New research shows, even after accounting for well known risk factors, a person's chance of having a heart attack or stroke seems to depend on whether their parents experienced such problems. Although several reports have linked parental cardiovascular disease (CVD) with CVD in their children, it was unclear if the relationship held true after considering other risk factors like smoking, according to the report in the Journal of the American Medical Association.
To investigate, Dr. Christopher J. O'Donnell, from the National Institutes of Health in Bethesda, Maryland, and colleagues analyzed data from 2302 subjects who enrolled in the Framingham Offspring Study. When the study began, the participants were an average of 44 years and all were free from CVD.
During 8 years of follow-up, 164 men and 79 women experienced a heart attack or stroke. Having at least one parent with CVD raised the risk of such events by up to twofold. The highest risks were seen when the parent's CVD occurred at a relatively young age: younger than 55 years for the father and younger than 65 years for the mother, reports reuters.com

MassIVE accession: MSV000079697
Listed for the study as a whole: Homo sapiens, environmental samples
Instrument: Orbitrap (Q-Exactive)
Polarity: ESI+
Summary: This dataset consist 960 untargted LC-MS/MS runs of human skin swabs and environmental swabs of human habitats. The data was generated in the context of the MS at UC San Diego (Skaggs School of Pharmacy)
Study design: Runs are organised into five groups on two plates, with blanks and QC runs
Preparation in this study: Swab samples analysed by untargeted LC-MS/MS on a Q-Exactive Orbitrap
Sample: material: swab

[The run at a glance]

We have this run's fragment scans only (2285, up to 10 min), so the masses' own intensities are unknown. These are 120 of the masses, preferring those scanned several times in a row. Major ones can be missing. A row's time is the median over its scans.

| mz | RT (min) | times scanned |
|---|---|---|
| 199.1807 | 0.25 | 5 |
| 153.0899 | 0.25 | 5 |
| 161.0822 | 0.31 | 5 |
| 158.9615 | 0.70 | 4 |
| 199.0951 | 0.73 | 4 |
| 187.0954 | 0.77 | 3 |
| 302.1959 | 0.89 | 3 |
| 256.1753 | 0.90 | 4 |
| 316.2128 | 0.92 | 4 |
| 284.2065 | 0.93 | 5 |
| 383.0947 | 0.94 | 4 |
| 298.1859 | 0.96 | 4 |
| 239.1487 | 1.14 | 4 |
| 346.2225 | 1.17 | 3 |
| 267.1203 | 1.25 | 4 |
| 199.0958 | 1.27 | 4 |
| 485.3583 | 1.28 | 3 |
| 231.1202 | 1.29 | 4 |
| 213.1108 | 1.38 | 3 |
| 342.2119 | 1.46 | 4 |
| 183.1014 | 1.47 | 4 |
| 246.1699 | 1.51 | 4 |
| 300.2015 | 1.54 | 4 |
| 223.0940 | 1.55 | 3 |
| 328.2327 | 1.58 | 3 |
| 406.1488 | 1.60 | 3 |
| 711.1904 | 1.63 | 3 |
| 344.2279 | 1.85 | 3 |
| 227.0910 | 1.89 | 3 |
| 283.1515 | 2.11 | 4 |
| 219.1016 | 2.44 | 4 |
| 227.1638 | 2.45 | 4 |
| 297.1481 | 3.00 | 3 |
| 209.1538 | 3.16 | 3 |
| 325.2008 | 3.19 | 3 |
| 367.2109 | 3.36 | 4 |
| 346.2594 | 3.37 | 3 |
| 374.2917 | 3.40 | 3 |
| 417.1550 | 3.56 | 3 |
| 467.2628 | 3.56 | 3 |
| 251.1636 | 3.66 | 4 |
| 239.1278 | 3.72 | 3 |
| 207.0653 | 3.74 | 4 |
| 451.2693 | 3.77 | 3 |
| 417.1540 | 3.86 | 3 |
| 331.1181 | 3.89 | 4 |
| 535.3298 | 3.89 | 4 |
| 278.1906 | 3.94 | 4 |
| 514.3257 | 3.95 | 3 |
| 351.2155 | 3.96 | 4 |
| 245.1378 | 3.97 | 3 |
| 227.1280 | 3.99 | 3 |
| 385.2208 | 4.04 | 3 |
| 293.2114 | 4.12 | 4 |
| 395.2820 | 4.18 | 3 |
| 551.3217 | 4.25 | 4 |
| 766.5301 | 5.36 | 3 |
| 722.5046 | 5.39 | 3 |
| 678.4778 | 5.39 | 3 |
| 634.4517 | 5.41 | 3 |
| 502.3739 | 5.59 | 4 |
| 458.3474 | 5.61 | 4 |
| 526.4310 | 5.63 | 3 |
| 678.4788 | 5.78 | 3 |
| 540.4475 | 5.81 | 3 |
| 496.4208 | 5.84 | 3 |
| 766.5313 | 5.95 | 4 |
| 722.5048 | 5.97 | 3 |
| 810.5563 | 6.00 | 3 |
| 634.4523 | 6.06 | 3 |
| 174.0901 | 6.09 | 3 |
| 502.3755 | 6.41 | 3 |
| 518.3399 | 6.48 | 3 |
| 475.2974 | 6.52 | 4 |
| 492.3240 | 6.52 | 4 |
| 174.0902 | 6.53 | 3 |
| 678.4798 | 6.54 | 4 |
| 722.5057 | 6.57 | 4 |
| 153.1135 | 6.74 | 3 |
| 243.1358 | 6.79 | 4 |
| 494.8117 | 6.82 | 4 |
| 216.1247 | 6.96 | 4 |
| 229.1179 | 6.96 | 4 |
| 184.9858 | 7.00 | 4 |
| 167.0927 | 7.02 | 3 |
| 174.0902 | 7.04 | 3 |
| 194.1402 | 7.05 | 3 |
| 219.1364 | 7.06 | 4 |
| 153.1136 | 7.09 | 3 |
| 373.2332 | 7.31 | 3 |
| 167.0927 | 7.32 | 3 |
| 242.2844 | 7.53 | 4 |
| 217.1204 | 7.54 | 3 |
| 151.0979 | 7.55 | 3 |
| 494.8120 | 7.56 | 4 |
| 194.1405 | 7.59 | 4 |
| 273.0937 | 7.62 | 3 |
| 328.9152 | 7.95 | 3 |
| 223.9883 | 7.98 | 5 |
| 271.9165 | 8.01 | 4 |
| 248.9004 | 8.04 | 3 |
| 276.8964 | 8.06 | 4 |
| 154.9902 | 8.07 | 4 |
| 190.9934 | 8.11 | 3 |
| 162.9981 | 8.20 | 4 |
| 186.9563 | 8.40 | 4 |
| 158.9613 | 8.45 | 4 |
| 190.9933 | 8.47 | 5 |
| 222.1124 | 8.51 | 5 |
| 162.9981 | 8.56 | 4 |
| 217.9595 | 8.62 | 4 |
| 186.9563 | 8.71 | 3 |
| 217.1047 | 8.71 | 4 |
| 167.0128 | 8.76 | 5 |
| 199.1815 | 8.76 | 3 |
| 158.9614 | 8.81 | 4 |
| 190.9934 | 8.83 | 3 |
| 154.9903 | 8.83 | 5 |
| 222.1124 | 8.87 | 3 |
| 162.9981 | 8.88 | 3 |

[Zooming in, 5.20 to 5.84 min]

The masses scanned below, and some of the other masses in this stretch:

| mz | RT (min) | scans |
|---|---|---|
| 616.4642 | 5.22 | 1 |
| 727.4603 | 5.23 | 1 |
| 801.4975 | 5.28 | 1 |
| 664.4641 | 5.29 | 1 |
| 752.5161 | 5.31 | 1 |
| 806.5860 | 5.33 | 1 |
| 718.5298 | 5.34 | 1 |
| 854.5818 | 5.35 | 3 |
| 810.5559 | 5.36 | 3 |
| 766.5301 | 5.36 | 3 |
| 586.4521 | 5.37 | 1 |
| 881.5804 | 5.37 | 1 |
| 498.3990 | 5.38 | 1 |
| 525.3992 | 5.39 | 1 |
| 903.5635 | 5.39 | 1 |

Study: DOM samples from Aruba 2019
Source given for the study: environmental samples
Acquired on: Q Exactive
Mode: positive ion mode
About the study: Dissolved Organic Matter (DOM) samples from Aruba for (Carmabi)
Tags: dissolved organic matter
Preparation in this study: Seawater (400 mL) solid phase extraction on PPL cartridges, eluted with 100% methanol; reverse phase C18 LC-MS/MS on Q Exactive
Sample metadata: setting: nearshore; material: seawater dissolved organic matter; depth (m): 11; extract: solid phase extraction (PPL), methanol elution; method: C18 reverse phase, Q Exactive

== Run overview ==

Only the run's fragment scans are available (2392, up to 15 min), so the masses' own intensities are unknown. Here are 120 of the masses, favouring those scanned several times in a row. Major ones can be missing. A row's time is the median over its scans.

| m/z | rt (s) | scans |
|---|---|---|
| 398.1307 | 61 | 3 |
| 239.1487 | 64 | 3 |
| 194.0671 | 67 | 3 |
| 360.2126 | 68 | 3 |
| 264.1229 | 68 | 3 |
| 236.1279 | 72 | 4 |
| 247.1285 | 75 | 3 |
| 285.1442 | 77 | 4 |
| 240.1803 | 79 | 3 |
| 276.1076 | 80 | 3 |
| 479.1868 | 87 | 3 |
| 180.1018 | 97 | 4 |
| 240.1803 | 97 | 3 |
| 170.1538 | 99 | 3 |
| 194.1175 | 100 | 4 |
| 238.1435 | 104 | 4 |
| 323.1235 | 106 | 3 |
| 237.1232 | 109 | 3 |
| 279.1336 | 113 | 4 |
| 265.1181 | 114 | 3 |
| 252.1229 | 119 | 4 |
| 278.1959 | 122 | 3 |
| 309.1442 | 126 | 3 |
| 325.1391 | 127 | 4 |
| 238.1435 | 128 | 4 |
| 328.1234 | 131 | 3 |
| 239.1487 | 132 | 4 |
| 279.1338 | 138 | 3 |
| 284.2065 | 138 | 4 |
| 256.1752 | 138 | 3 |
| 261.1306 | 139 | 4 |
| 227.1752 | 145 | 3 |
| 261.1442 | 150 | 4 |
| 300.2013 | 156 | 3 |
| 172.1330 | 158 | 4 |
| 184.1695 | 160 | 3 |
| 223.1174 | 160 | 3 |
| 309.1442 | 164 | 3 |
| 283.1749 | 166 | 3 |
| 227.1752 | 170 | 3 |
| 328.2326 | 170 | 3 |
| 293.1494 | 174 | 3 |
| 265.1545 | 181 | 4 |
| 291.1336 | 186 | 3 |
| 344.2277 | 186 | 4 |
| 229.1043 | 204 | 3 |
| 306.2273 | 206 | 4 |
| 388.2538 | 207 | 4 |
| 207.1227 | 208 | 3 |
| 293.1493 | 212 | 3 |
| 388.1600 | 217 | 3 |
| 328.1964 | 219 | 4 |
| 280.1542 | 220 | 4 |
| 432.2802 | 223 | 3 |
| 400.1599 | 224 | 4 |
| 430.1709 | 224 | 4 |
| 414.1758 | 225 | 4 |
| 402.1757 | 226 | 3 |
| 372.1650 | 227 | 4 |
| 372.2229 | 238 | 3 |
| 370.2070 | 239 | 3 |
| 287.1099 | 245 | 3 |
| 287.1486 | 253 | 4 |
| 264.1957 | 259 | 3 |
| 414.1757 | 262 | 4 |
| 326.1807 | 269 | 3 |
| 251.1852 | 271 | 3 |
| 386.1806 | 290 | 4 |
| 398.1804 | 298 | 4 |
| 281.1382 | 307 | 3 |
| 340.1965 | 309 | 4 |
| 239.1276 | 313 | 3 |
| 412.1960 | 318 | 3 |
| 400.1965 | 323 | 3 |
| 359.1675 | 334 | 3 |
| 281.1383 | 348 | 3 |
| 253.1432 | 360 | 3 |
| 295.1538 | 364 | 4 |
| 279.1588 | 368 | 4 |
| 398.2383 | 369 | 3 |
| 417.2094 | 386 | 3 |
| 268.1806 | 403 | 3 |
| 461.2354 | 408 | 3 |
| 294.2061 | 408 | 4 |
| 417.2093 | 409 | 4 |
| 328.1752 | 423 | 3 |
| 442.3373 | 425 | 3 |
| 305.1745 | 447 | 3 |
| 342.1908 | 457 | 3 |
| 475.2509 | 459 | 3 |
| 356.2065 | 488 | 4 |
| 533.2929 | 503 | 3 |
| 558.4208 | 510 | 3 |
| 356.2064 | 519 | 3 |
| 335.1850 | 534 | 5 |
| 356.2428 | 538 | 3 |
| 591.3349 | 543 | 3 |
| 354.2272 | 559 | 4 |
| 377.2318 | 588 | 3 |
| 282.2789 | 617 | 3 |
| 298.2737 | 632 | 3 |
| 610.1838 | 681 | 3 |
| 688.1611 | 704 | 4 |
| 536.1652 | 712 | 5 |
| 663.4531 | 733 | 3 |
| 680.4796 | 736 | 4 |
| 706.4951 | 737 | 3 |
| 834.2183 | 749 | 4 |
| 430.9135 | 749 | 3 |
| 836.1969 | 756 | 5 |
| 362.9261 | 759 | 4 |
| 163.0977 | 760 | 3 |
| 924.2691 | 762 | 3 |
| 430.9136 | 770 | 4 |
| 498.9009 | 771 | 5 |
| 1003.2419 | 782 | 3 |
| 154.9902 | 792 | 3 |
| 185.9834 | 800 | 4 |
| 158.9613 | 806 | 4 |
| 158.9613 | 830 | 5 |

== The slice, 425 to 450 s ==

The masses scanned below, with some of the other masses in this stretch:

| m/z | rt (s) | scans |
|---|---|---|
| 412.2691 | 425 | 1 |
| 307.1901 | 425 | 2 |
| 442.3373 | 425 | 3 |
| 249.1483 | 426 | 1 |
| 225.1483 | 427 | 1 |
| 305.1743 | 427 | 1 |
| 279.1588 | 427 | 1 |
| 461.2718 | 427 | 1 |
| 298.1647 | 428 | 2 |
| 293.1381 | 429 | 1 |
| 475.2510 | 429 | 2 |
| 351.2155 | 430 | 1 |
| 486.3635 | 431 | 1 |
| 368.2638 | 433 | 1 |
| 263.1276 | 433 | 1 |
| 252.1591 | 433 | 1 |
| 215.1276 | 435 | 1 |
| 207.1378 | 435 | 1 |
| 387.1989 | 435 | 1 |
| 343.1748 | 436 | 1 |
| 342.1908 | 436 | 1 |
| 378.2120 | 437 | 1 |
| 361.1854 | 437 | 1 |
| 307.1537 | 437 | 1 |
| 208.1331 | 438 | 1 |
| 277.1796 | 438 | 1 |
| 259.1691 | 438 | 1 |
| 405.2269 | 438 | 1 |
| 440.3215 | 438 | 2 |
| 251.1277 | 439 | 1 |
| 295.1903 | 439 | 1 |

According to forbes.com someone with at least one parent who had cardiovascular disease relatively early -- before age 55 in men and 65 in women -- was 2.6 times more likely to have a heart attack or stroke than offspring whose parents did not have early disease, the researchers found.
The finding adds information to support the current recommendation that doctors ask about family history of heart attack and stroke when assessing a person's risk, O'Donnell said.
"While questions about family history are part of the standard, the truth is that there has been limited information about how to use that parental data," he said. "This is the first large study with actual data, where we knew exactly what happened to parents and offspring."